Getting Closer to a Buy

December 15, 2008

Bill Ransom   Founding Partner

Bill Ransom Founding Partner

We are in a buyers’ market.  What’s more, it’s a market that is going to induce more than a few forehead slaps five or 10 years down the road after the financial crisis has ceded and housing prices have recovered. 

We can hear the laments now: “Why didn’t I buy when prices were low?” Of course, many people are still waiting for a bottom, which is only human nature. 

Are we there yet? We don’t know because bottoms are only confirmed with the benefit of hindsight.  What we do know is that bottoms nearly always form when people are most pessimistic.   If you read the headlines, you know there are a lot of pessimistic people out there.   

If you are a buyer though, you should be optimistic: Housing prices have fallen drastically from their peak levels in many areas of the country.   Rates on 30-year fixed-rate mortgages are close to 5.5%.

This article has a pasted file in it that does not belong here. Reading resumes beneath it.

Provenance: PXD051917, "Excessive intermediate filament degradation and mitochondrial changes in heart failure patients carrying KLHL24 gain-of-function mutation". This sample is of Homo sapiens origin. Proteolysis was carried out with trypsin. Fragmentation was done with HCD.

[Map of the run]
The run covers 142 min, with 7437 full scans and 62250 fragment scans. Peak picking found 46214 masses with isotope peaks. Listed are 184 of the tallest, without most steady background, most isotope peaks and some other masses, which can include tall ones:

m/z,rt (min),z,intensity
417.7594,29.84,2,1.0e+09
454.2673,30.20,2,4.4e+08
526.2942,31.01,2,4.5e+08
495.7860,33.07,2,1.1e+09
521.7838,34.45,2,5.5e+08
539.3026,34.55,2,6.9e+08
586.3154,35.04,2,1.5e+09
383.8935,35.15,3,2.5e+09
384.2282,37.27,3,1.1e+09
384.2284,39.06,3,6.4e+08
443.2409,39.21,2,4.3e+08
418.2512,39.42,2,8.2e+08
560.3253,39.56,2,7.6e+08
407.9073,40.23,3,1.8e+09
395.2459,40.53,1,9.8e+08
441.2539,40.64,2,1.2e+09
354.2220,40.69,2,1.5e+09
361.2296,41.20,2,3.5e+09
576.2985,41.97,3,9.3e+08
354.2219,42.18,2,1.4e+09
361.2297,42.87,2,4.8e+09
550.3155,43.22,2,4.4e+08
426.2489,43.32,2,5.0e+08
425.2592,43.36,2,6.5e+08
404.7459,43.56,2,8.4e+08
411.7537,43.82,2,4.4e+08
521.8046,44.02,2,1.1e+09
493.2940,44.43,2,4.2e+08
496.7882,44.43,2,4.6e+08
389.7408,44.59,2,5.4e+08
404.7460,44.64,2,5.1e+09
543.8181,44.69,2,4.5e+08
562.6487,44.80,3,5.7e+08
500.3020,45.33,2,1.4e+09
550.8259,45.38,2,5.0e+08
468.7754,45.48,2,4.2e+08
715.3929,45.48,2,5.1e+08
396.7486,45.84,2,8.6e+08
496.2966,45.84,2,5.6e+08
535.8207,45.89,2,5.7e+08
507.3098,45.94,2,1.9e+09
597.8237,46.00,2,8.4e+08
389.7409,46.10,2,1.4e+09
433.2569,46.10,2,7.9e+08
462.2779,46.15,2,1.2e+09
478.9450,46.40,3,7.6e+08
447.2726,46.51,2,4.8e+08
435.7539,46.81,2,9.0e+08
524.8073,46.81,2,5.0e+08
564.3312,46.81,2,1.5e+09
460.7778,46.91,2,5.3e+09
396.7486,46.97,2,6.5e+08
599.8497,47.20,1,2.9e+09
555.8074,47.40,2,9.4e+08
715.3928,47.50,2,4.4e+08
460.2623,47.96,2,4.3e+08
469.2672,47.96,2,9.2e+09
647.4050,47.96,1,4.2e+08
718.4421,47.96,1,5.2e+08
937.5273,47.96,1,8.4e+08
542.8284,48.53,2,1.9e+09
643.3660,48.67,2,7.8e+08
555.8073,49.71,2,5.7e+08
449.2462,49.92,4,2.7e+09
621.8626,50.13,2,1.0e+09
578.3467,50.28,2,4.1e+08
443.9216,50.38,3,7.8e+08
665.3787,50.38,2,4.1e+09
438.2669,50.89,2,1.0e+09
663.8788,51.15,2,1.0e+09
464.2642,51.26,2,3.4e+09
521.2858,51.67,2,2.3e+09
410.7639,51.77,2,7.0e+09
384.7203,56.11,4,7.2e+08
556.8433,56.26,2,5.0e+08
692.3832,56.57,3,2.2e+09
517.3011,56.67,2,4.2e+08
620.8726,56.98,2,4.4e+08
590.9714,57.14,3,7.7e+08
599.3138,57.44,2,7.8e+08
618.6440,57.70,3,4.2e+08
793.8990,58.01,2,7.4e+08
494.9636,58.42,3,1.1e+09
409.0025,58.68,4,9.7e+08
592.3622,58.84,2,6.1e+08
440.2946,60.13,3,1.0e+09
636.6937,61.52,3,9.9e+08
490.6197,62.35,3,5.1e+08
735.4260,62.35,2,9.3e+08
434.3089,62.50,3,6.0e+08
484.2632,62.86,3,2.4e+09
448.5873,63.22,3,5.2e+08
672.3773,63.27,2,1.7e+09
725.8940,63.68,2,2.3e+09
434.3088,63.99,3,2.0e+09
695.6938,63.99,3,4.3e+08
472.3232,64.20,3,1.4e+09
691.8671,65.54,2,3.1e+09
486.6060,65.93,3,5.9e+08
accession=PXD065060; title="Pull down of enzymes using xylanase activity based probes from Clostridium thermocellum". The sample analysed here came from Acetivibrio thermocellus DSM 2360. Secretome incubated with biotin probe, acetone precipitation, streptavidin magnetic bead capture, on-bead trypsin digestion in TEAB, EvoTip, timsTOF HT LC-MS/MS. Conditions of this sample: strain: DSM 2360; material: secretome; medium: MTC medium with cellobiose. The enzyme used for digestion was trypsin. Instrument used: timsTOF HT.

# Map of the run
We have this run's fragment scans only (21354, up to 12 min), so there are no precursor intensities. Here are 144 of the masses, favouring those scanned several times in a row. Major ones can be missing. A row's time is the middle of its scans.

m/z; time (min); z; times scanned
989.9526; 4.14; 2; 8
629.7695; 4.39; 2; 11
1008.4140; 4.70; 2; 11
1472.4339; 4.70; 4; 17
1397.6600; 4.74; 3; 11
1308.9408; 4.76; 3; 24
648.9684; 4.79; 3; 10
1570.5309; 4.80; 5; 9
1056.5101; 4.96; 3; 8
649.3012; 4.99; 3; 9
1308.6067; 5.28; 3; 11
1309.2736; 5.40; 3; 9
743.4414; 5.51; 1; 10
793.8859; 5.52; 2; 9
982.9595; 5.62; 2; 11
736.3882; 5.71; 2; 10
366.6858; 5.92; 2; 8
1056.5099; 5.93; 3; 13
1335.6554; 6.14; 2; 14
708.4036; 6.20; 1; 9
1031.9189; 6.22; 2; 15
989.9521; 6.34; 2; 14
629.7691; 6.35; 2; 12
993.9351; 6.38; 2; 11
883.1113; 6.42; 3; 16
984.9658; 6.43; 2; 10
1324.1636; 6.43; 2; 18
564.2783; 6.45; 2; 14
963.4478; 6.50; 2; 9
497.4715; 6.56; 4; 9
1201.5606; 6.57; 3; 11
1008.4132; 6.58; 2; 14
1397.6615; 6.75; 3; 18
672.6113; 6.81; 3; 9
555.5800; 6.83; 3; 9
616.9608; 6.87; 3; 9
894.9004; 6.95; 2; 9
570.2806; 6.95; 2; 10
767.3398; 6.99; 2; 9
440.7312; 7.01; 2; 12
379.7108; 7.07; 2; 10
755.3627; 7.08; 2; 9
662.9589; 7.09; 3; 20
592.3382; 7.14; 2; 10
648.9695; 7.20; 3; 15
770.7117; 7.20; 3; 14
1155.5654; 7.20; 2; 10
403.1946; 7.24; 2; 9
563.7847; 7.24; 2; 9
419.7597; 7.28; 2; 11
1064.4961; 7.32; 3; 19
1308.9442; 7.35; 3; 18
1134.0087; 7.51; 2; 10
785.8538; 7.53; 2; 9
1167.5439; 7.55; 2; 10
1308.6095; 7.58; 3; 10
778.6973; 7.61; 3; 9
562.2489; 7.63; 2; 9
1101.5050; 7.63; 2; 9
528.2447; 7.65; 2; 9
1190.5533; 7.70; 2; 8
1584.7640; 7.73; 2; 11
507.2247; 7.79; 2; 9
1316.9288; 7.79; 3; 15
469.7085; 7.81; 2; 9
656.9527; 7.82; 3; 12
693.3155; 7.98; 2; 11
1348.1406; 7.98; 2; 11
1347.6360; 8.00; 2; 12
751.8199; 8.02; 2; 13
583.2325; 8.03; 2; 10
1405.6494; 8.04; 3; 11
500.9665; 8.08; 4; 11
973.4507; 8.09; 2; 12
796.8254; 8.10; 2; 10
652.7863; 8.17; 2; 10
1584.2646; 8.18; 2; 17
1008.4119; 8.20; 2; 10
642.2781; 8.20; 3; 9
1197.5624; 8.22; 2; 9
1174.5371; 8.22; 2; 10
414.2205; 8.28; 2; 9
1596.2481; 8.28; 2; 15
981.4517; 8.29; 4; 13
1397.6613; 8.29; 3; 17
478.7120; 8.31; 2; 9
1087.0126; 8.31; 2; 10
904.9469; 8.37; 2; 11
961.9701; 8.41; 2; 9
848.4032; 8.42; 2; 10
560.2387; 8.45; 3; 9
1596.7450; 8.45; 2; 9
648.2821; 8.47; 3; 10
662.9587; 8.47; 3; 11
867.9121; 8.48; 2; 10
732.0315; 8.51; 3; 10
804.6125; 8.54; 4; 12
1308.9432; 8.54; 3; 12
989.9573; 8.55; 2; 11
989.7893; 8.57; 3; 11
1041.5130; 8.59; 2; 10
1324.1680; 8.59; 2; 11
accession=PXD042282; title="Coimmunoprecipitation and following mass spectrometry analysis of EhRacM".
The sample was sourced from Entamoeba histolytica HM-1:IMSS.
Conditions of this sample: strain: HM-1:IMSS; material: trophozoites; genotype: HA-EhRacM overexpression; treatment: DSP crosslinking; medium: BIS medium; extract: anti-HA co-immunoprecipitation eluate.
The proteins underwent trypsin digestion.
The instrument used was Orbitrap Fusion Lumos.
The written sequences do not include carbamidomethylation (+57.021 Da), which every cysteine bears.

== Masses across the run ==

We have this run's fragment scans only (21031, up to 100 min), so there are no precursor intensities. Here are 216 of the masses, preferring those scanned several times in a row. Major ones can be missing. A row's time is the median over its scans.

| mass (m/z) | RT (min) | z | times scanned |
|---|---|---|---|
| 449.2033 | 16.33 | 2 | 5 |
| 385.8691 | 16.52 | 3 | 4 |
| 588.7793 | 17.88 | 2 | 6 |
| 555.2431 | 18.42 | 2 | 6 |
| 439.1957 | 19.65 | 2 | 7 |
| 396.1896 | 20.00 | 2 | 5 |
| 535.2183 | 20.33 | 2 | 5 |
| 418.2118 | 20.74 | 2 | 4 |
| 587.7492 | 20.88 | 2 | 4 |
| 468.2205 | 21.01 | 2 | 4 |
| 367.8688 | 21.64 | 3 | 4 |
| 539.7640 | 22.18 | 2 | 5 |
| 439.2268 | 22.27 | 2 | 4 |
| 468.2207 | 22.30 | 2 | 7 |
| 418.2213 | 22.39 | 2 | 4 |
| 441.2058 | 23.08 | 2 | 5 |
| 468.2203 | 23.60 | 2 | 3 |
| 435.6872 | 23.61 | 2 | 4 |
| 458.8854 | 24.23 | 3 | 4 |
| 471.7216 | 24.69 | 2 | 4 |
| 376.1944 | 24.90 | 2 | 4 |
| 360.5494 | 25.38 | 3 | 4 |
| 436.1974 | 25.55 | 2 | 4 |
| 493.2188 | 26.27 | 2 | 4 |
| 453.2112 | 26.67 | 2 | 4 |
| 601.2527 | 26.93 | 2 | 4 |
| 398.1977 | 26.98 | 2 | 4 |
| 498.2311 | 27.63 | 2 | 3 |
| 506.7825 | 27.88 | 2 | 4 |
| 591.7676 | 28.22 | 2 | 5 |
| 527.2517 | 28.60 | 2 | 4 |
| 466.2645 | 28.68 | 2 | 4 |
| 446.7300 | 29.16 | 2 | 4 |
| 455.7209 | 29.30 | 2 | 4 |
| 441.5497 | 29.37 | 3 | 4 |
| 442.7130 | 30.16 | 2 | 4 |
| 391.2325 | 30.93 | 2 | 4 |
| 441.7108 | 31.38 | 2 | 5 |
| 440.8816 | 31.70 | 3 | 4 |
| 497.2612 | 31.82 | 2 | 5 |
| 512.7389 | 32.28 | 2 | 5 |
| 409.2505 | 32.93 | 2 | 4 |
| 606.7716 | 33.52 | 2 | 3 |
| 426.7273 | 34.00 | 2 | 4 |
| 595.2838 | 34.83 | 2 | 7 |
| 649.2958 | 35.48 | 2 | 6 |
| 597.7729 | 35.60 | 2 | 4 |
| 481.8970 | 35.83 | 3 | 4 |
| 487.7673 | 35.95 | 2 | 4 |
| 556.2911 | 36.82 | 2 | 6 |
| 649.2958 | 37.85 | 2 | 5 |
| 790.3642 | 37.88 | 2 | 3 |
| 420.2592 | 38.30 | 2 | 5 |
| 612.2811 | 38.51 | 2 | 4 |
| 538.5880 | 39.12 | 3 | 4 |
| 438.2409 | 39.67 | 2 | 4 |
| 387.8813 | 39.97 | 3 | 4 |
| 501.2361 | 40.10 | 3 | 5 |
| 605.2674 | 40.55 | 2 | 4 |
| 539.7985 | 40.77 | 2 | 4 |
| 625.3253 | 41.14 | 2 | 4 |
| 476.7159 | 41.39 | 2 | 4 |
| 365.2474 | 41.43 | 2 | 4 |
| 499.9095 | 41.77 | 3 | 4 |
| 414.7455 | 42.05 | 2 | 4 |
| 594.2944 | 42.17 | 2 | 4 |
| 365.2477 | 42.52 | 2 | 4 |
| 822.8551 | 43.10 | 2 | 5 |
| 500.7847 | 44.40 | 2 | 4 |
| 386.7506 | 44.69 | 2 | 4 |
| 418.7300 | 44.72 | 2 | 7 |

First-time home buyers should be particularly optimistic: There is no house to sell, many sellers are willing to aggressively negotiate, and the federal government has provided a nice little incentive to take the plunge – a $7,500 tax credit that works like an interest-free loan. 

That Congress is showing signs of bailout fatigue might be another reason for optimism.  In fact, it might be in our best interest if the Treasury Department bailed out on its plan to drive mortgage rates down to 4.5%.  The intentions are good, to be sure, but increased uncertainty has been an unintended consequence, pushing many potential buyers to the sidelines in anticipation of lower rates. 

A bailout on that bailout would remove that uncertainty, while a reduction in bailouts in general would signal that markets are getting healthy enough to go it alone.    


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